After watching Eddie’s moving funeral service online, I was compelled to offer a few reminiscences. Eddie and I met in the late 1960s, through mutual friends who all lived in the same neighborhood in Queens. We remained as close friends over those more than 50 years, even after my life’s journey had taken me out of New York.

    From our earliest days as friends, we were tightly linked through our love of sports. Having read and heard so many of his family and friends remark about Eddie’s athletic skills and talents, I wanted to share a few stories as his frequent teammate and sports competitor.

    Along with two other of our sports buddies, we called ourselves the “A” players in basketball, because that was how we saw ourselves in the sports domain. One year, all four of us decided to play together as the Rubber Lite Bulbs team in an intramural college basketball league at Queensborough Community College, despite two of us not even attending that school. Nobody ever asked us for ID. Somehow, we won the league championship by beating the Black Pearls, the winning team from the prior year. And I still have that championship plaque displayed in my house. Over the ensuing decades, Eddie and I would often reminisce about that game and with eidetic memory recall the key plays in our come-from-behind victory.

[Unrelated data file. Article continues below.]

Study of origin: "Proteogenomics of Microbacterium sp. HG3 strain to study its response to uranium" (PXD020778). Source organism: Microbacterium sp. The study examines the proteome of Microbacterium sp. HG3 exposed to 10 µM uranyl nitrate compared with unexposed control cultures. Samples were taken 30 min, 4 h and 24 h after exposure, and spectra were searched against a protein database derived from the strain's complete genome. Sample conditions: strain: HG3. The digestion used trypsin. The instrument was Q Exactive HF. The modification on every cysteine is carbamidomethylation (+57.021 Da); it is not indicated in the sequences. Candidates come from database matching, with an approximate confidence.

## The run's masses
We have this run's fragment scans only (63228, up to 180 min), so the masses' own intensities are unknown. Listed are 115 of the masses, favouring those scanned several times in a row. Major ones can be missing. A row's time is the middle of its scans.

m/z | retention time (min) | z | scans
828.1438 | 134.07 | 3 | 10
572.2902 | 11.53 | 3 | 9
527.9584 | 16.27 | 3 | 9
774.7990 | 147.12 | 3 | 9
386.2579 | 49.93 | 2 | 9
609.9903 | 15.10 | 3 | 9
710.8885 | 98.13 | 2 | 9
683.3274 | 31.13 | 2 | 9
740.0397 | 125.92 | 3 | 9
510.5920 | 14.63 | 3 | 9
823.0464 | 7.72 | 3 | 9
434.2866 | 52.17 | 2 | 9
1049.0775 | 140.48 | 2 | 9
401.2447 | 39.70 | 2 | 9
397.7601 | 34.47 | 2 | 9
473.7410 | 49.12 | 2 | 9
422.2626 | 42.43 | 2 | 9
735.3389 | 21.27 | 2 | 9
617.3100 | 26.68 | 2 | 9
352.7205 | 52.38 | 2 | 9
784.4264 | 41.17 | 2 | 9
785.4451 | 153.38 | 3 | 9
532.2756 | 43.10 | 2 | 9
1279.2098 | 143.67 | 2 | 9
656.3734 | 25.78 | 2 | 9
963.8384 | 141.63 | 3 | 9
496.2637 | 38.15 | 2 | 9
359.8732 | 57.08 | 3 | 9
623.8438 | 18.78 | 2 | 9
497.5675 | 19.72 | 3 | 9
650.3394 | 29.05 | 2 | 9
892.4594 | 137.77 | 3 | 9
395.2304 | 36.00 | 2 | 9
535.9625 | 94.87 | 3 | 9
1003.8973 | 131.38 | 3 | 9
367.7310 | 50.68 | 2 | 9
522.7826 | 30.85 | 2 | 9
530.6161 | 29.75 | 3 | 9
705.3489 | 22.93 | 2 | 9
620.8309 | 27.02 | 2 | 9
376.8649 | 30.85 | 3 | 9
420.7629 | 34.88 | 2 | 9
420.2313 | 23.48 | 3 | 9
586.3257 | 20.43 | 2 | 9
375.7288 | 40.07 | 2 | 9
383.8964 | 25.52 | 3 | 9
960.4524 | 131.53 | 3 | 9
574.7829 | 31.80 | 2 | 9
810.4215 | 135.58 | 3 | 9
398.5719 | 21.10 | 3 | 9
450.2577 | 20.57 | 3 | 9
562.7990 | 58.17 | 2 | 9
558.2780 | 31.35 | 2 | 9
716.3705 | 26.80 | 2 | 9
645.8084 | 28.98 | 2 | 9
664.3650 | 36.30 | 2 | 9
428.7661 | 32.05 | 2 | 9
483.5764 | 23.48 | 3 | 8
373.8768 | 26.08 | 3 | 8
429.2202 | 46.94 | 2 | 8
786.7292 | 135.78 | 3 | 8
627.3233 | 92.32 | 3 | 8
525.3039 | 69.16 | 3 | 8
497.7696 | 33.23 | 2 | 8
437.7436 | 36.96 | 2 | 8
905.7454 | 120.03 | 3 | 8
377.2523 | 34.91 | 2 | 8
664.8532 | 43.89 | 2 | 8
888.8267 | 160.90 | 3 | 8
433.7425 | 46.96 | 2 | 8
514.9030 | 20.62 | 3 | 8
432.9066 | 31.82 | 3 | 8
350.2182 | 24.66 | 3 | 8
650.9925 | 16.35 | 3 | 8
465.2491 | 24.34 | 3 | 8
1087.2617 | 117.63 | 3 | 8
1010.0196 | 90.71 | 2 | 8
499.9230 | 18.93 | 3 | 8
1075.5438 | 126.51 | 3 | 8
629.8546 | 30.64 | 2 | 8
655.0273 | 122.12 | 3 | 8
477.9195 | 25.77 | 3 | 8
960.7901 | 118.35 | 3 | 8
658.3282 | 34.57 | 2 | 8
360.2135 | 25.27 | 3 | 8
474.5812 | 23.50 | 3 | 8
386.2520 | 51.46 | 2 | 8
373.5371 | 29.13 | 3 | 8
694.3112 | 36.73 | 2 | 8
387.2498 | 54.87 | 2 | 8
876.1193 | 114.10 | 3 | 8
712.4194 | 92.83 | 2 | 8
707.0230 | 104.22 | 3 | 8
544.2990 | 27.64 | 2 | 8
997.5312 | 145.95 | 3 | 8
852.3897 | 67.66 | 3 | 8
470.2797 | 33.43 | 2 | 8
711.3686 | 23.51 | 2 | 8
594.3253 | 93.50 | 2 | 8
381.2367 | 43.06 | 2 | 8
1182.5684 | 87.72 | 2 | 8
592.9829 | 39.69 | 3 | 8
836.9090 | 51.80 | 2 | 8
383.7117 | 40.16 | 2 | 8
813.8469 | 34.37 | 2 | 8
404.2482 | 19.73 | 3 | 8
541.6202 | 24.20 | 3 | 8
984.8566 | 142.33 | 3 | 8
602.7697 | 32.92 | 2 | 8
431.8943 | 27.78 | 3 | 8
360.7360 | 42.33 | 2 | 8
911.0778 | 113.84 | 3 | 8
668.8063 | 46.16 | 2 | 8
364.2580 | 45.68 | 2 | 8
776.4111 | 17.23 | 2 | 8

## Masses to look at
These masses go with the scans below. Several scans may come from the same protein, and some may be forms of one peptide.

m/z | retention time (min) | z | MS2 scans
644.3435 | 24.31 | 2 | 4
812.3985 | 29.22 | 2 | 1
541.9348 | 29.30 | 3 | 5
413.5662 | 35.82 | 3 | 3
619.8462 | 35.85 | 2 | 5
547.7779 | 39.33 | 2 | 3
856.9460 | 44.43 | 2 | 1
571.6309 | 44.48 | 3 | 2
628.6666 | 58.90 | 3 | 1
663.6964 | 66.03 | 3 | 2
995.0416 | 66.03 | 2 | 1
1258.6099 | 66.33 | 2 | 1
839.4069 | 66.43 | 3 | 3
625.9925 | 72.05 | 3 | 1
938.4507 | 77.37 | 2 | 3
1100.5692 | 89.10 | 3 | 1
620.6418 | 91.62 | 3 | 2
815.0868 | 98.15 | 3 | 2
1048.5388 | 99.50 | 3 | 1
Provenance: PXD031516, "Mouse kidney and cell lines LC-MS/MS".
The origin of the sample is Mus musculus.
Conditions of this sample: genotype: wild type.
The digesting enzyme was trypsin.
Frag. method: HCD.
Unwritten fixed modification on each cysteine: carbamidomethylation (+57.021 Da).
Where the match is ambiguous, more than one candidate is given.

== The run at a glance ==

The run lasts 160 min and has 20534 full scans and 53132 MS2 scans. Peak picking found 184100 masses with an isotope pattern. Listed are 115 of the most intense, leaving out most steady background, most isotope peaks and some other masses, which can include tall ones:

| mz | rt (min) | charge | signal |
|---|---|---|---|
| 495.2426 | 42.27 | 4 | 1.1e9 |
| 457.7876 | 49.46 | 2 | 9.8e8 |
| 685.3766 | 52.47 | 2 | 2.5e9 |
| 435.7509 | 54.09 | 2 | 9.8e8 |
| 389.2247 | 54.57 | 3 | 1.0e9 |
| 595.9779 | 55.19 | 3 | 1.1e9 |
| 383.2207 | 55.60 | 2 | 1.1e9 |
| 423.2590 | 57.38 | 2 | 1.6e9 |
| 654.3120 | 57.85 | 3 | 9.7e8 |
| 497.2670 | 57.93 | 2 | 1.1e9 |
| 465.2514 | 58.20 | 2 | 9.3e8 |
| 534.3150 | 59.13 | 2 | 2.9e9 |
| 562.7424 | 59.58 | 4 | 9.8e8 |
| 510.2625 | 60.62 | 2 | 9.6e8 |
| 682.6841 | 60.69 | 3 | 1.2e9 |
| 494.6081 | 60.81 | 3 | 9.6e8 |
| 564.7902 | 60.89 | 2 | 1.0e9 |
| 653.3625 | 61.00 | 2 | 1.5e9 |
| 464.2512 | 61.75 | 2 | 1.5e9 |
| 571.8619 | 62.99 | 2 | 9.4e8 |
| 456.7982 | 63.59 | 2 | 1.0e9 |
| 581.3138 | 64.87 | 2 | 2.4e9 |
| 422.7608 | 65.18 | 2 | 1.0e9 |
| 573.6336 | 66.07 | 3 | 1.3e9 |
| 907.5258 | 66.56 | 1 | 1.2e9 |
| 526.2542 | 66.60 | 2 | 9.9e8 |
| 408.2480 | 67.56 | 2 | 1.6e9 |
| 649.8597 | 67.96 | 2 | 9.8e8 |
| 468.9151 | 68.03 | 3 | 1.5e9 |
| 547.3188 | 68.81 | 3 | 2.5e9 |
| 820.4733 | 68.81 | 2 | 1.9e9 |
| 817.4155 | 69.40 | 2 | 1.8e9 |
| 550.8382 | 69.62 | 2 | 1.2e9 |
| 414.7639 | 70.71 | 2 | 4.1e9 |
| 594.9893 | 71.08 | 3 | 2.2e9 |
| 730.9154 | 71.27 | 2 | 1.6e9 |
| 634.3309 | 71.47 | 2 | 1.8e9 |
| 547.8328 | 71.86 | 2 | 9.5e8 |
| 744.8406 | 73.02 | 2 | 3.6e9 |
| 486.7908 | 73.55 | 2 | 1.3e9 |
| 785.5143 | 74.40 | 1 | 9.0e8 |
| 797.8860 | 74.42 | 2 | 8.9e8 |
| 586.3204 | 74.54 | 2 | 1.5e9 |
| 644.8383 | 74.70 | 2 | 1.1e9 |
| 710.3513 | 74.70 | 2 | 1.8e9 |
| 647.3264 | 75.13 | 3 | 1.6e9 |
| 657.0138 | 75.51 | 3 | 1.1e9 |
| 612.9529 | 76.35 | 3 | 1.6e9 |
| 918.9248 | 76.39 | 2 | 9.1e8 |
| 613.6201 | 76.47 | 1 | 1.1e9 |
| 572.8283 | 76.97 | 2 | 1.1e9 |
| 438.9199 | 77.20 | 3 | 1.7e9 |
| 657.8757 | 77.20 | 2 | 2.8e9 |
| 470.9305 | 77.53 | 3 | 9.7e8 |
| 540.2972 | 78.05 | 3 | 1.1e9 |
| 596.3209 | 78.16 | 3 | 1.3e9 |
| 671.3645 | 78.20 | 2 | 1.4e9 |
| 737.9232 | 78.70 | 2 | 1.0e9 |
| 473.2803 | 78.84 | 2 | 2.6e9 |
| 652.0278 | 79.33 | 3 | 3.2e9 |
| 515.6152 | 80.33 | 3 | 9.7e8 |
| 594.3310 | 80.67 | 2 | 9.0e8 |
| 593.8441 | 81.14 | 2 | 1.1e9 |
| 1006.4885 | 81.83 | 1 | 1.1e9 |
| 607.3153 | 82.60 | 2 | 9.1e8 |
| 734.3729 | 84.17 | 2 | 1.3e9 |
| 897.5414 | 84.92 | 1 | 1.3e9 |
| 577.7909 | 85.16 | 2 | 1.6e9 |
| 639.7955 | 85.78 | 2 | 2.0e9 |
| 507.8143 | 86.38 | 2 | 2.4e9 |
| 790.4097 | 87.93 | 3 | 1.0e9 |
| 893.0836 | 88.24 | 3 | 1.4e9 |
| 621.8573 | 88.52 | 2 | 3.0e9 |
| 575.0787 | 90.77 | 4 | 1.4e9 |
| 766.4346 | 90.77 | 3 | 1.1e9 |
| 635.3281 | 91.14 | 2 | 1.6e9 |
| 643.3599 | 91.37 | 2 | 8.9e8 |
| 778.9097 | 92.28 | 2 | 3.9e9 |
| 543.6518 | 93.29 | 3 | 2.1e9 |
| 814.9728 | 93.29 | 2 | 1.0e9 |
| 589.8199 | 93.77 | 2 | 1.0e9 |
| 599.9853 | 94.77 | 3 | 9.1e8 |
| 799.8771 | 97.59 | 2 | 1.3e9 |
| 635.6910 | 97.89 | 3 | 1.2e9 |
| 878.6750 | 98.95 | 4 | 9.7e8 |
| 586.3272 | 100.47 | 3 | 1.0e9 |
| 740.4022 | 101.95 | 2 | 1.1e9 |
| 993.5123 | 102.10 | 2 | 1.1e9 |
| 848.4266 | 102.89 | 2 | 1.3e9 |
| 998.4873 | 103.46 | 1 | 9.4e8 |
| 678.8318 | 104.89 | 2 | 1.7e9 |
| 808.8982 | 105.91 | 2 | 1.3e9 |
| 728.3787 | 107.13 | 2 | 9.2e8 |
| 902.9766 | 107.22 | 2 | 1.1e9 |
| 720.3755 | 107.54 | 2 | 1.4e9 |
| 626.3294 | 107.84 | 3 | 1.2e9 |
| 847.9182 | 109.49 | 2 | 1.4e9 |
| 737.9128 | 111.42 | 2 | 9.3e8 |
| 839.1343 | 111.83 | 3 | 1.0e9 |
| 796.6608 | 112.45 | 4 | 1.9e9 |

Having stayed in touch with Eddie during the last year, and being well aware (as an oncology physician, myself) that his time was running short, I last spoke with him about a month ago. In our parting conversation, Eddie and I recalled that in our late-teen years and early-20’s, we had never lost a single game of touch football when we played on the same team in our weekend games at the JHS 67 schoolyard — about 100 games over those 5 years or so. I had realized that this phone conversation might be our last one, and I wanted him to know that his old friend and teammate from younger days still remembered the special sports events which we had shared.

    Transitioning to non-sports, we were frequent guests at each other’s family house, attended the same parties and concerts, and not infrequently took a few puffs from the same pipe. My daughter Victoria, who had met Eddie only a few times, had an immediate appreciation and recall of his humor, commenting about that whenever she knew that I had been in touch with him. And my wife Donna remembers fondly the times we visited Eddie and Linda (and their parrots) in their apartment during our vacation trips back to NYC.

    I could go on for quite a while with more of these memories, but I just wanted to share these few. May he rest in peace, and may Linda find comfort as time passes.

    Serenity now,

    Rich

  17. Claire Donitz says:

    Ed Ginsberg was a one-of-a-kind man.
    He was bright, and a person who will not be forgotten by those who knew him. He was a good friend.

  18. Theodore B Hutt says:

    We are very sorry for the loss of Ed. I have known him for a long time, and he was one of my oldest and closest friends. We went to Little League together, and he lived on the next block in Little Neck. I will remember the sporting events we played, the concerts we went to, the Strat-O. I can’t believe he’s gone. Much love to Linda and Ed’s brother Lloyd and his family. Ed will truly be missed by everyone who knew him.